• The building layout, emergency routes and exits 
  • Emergency evacuation plans
  • If there are adequate measures to detect and raise alarm in case of fires
  • Staff training on fire safety and evacuation drills
  • The number of occupants and any specific needs of potentially vulnerable people
  • Housekeeping generally, plus making sure fire routes and key areas are being kept clear especially of any flammable or combustible materials
  • The fire fighting equipment, signs and emergency lighting
  • Any equipment that could cause a fire (electrical, ovens, cooking equipment like fryers, kilns, portable heaters, etc)
  • Ensuring any flammable liquids are stored properly 
  • The documentation of the building’’s fire safety prevention measures 
  • …and more! If you need more information get in touch with our experts

How often should a fire risk assessment be reviewed?

It is important to review and re-do fire risk assessments to ensure fire safety standards remain high. The frequency of this will depend on a number of factors, however as a general guideline a fire risk assessment should be completed every 1-5 years depending on property type and risk. It must also be reviewed every 12 months or if there are any significant changes. The determinations that might change this are:

  • Whether the building is restructured and the layout changes. This will significantly affect fire routes and other safety plans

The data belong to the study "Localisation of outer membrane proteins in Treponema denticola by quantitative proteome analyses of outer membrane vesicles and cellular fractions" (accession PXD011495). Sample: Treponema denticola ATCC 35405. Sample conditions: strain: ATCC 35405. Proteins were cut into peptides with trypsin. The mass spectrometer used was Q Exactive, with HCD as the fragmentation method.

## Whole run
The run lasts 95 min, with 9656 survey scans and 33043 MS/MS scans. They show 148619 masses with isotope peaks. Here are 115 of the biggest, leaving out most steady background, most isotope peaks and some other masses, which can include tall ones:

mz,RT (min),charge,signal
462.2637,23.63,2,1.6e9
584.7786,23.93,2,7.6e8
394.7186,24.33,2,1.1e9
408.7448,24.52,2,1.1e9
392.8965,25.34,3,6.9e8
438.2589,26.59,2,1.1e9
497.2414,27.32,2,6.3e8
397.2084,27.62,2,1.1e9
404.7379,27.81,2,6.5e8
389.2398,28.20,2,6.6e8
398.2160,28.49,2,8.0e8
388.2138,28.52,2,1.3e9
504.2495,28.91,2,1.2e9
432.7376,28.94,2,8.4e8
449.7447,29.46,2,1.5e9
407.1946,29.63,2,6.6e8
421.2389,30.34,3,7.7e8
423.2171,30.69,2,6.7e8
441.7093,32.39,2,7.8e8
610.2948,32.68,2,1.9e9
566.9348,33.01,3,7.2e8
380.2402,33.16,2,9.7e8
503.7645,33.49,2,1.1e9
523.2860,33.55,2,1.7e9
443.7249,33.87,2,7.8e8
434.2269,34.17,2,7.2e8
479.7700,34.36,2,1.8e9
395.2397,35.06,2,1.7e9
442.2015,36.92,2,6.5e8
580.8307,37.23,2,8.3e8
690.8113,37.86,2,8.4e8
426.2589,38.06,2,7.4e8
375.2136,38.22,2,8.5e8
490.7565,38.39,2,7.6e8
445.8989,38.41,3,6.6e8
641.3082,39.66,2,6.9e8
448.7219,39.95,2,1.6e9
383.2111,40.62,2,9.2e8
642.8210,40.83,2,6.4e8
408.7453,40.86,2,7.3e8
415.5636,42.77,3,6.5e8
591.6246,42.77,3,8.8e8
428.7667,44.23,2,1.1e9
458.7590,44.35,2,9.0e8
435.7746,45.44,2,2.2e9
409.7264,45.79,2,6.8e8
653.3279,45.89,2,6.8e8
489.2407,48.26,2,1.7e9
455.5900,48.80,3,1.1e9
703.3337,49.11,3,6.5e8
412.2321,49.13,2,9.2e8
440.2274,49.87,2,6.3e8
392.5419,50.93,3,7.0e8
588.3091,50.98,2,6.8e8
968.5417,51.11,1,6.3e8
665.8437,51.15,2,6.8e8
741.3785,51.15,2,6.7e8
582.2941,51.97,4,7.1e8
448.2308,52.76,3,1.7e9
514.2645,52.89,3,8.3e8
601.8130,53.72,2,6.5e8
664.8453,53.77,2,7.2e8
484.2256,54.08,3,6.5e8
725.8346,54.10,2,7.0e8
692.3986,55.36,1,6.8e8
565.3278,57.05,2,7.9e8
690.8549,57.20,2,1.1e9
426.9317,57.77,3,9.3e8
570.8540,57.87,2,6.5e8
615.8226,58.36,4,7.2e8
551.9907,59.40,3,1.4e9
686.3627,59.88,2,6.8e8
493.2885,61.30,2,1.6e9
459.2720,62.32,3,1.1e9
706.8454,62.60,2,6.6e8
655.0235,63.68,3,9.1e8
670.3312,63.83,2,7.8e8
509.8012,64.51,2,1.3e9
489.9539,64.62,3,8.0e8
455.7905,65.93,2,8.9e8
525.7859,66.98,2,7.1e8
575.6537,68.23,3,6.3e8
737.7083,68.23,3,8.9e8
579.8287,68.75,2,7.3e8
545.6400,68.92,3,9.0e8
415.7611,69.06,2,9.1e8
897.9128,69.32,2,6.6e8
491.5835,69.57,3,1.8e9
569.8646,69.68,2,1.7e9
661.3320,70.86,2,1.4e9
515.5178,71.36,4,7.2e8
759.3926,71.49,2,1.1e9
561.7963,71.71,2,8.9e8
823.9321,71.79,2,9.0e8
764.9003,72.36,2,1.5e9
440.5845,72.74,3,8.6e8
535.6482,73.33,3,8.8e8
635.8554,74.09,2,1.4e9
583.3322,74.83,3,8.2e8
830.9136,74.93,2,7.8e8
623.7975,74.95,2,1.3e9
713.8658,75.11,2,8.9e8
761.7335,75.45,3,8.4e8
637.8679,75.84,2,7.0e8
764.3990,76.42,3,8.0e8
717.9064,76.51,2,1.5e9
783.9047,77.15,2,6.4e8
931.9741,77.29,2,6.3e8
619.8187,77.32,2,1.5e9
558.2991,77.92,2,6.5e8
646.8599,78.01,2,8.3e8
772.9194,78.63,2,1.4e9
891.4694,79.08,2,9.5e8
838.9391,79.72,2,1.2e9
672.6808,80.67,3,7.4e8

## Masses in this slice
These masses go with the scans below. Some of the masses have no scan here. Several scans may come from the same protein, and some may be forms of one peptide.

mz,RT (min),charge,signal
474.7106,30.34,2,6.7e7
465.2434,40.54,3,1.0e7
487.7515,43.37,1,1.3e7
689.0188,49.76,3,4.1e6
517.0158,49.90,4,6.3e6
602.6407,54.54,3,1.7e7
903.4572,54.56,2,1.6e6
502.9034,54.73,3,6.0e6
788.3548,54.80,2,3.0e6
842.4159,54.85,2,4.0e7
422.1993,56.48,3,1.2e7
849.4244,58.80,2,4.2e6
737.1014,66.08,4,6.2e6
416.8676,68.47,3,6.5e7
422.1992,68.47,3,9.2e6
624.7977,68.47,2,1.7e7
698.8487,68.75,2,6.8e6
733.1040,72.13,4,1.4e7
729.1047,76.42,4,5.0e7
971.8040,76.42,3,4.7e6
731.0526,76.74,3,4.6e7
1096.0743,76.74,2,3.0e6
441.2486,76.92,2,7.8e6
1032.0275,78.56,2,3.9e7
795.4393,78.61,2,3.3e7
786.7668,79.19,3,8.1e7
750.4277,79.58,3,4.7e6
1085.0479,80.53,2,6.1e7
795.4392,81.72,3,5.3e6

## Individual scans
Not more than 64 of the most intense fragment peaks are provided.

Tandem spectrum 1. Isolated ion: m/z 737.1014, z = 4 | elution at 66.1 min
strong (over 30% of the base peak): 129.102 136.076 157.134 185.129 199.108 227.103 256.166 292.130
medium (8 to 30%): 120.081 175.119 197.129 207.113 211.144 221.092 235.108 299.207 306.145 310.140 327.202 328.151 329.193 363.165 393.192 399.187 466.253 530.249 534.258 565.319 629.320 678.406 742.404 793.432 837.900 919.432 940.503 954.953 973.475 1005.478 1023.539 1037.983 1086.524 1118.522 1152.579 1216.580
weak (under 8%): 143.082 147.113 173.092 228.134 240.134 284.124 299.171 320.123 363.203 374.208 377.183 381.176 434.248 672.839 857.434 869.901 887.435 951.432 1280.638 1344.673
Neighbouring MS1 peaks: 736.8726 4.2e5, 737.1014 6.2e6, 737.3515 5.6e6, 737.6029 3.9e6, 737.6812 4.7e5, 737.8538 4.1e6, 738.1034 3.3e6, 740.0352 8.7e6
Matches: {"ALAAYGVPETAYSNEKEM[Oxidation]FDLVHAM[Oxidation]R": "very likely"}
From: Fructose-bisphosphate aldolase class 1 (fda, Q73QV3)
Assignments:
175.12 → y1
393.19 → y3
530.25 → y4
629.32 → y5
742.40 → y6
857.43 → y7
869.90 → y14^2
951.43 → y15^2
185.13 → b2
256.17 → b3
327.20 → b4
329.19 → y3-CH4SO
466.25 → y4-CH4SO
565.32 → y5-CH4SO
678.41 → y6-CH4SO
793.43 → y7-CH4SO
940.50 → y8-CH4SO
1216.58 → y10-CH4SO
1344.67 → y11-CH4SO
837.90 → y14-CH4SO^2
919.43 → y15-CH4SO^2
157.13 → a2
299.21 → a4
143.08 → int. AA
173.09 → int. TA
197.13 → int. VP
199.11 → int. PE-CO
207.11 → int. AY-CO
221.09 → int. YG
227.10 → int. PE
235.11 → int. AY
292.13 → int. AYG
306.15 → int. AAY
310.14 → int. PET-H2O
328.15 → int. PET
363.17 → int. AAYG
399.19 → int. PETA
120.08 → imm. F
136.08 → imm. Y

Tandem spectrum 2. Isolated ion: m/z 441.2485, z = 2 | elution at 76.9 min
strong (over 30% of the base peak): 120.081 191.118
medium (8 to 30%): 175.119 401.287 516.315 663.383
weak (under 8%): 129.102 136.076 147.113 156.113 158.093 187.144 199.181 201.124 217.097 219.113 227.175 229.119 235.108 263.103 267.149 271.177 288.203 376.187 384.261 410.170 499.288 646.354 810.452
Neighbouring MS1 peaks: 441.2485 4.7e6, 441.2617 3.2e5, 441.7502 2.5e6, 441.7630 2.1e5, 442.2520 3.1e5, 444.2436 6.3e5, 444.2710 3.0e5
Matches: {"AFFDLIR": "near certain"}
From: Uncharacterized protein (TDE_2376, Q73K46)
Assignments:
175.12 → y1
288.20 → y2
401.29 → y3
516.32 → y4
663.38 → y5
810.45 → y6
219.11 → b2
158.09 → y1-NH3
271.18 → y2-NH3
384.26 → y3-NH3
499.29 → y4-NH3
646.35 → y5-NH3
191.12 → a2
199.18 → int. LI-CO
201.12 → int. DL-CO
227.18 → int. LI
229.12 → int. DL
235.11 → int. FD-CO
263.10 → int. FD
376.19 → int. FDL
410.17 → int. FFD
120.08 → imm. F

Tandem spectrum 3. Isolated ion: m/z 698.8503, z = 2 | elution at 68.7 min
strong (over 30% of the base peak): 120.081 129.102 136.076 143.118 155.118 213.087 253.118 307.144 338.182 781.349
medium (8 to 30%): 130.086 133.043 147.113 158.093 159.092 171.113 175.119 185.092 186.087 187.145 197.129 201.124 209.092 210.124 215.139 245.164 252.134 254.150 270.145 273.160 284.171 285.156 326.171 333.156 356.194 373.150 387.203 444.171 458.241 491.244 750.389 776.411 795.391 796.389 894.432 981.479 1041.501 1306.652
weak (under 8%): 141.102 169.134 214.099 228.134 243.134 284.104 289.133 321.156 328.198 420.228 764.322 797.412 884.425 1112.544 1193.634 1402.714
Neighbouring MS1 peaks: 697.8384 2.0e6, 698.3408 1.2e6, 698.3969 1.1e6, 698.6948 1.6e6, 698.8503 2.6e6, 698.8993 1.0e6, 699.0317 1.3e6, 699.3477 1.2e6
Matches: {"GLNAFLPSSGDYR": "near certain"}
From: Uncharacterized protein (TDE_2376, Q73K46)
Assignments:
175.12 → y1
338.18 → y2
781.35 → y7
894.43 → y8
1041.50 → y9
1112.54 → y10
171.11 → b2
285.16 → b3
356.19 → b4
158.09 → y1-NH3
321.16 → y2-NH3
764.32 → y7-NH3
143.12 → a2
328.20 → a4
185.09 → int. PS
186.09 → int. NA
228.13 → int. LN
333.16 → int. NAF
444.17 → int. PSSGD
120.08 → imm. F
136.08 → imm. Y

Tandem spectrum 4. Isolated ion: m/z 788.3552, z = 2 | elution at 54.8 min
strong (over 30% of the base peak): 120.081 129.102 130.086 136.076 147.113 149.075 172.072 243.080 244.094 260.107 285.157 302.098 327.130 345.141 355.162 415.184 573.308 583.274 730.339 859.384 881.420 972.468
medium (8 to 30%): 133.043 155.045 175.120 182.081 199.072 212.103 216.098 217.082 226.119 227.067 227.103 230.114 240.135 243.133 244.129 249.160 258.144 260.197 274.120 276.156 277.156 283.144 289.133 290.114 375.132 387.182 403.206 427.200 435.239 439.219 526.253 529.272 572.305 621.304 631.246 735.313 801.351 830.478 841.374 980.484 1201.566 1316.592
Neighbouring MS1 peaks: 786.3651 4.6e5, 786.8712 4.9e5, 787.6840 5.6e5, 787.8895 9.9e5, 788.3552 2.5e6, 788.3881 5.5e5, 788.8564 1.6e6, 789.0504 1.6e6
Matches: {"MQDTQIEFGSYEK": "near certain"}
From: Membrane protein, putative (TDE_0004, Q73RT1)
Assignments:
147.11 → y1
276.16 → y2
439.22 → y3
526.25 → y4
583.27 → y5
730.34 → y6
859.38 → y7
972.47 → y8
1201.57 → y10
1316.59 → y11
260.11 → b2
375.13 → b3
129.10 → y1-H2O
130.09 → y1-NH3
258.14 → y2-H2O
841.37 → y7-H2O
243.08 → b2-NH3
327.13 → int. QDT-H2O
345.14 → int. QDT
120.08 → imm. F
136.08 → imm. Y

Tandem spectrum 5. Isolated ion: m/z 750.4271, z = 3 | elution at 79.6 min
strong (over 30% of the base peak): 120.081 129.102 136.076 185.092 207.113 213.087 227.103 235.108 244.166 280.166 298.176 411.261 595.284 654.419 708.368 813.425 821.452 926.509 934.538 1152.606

• If there has been a significant change in the amount of people using or living at the premises and whether any of these people are considered vulnerable
  • If the building’s purpose has changed at all such as the introduction of high risk tasks / use.

A review of your fire risk assessment must be carried out at least every 12 months but also if anything of this nature occurs. 

Who is responsible for completing a fire risk assessment

As we know, a fire risk assessment is a legal requirement for anyone who has control of a building or premises that is not a single private home; this makes you the ‘Responsible Person.’ For example, this could be the landlord of a block of flats (where you would only be in charge of communal areas), a small business owner of a cafe or the general manager of a restaurant chain. 

As the responsible person you must ensure all fire safety duties are carried out and documented and are, therefore, responsible for fire risk assessments. You can either conduct these yourself, appoint a ‘competent person’ (as defined by government guidelines), or get help from a specialist.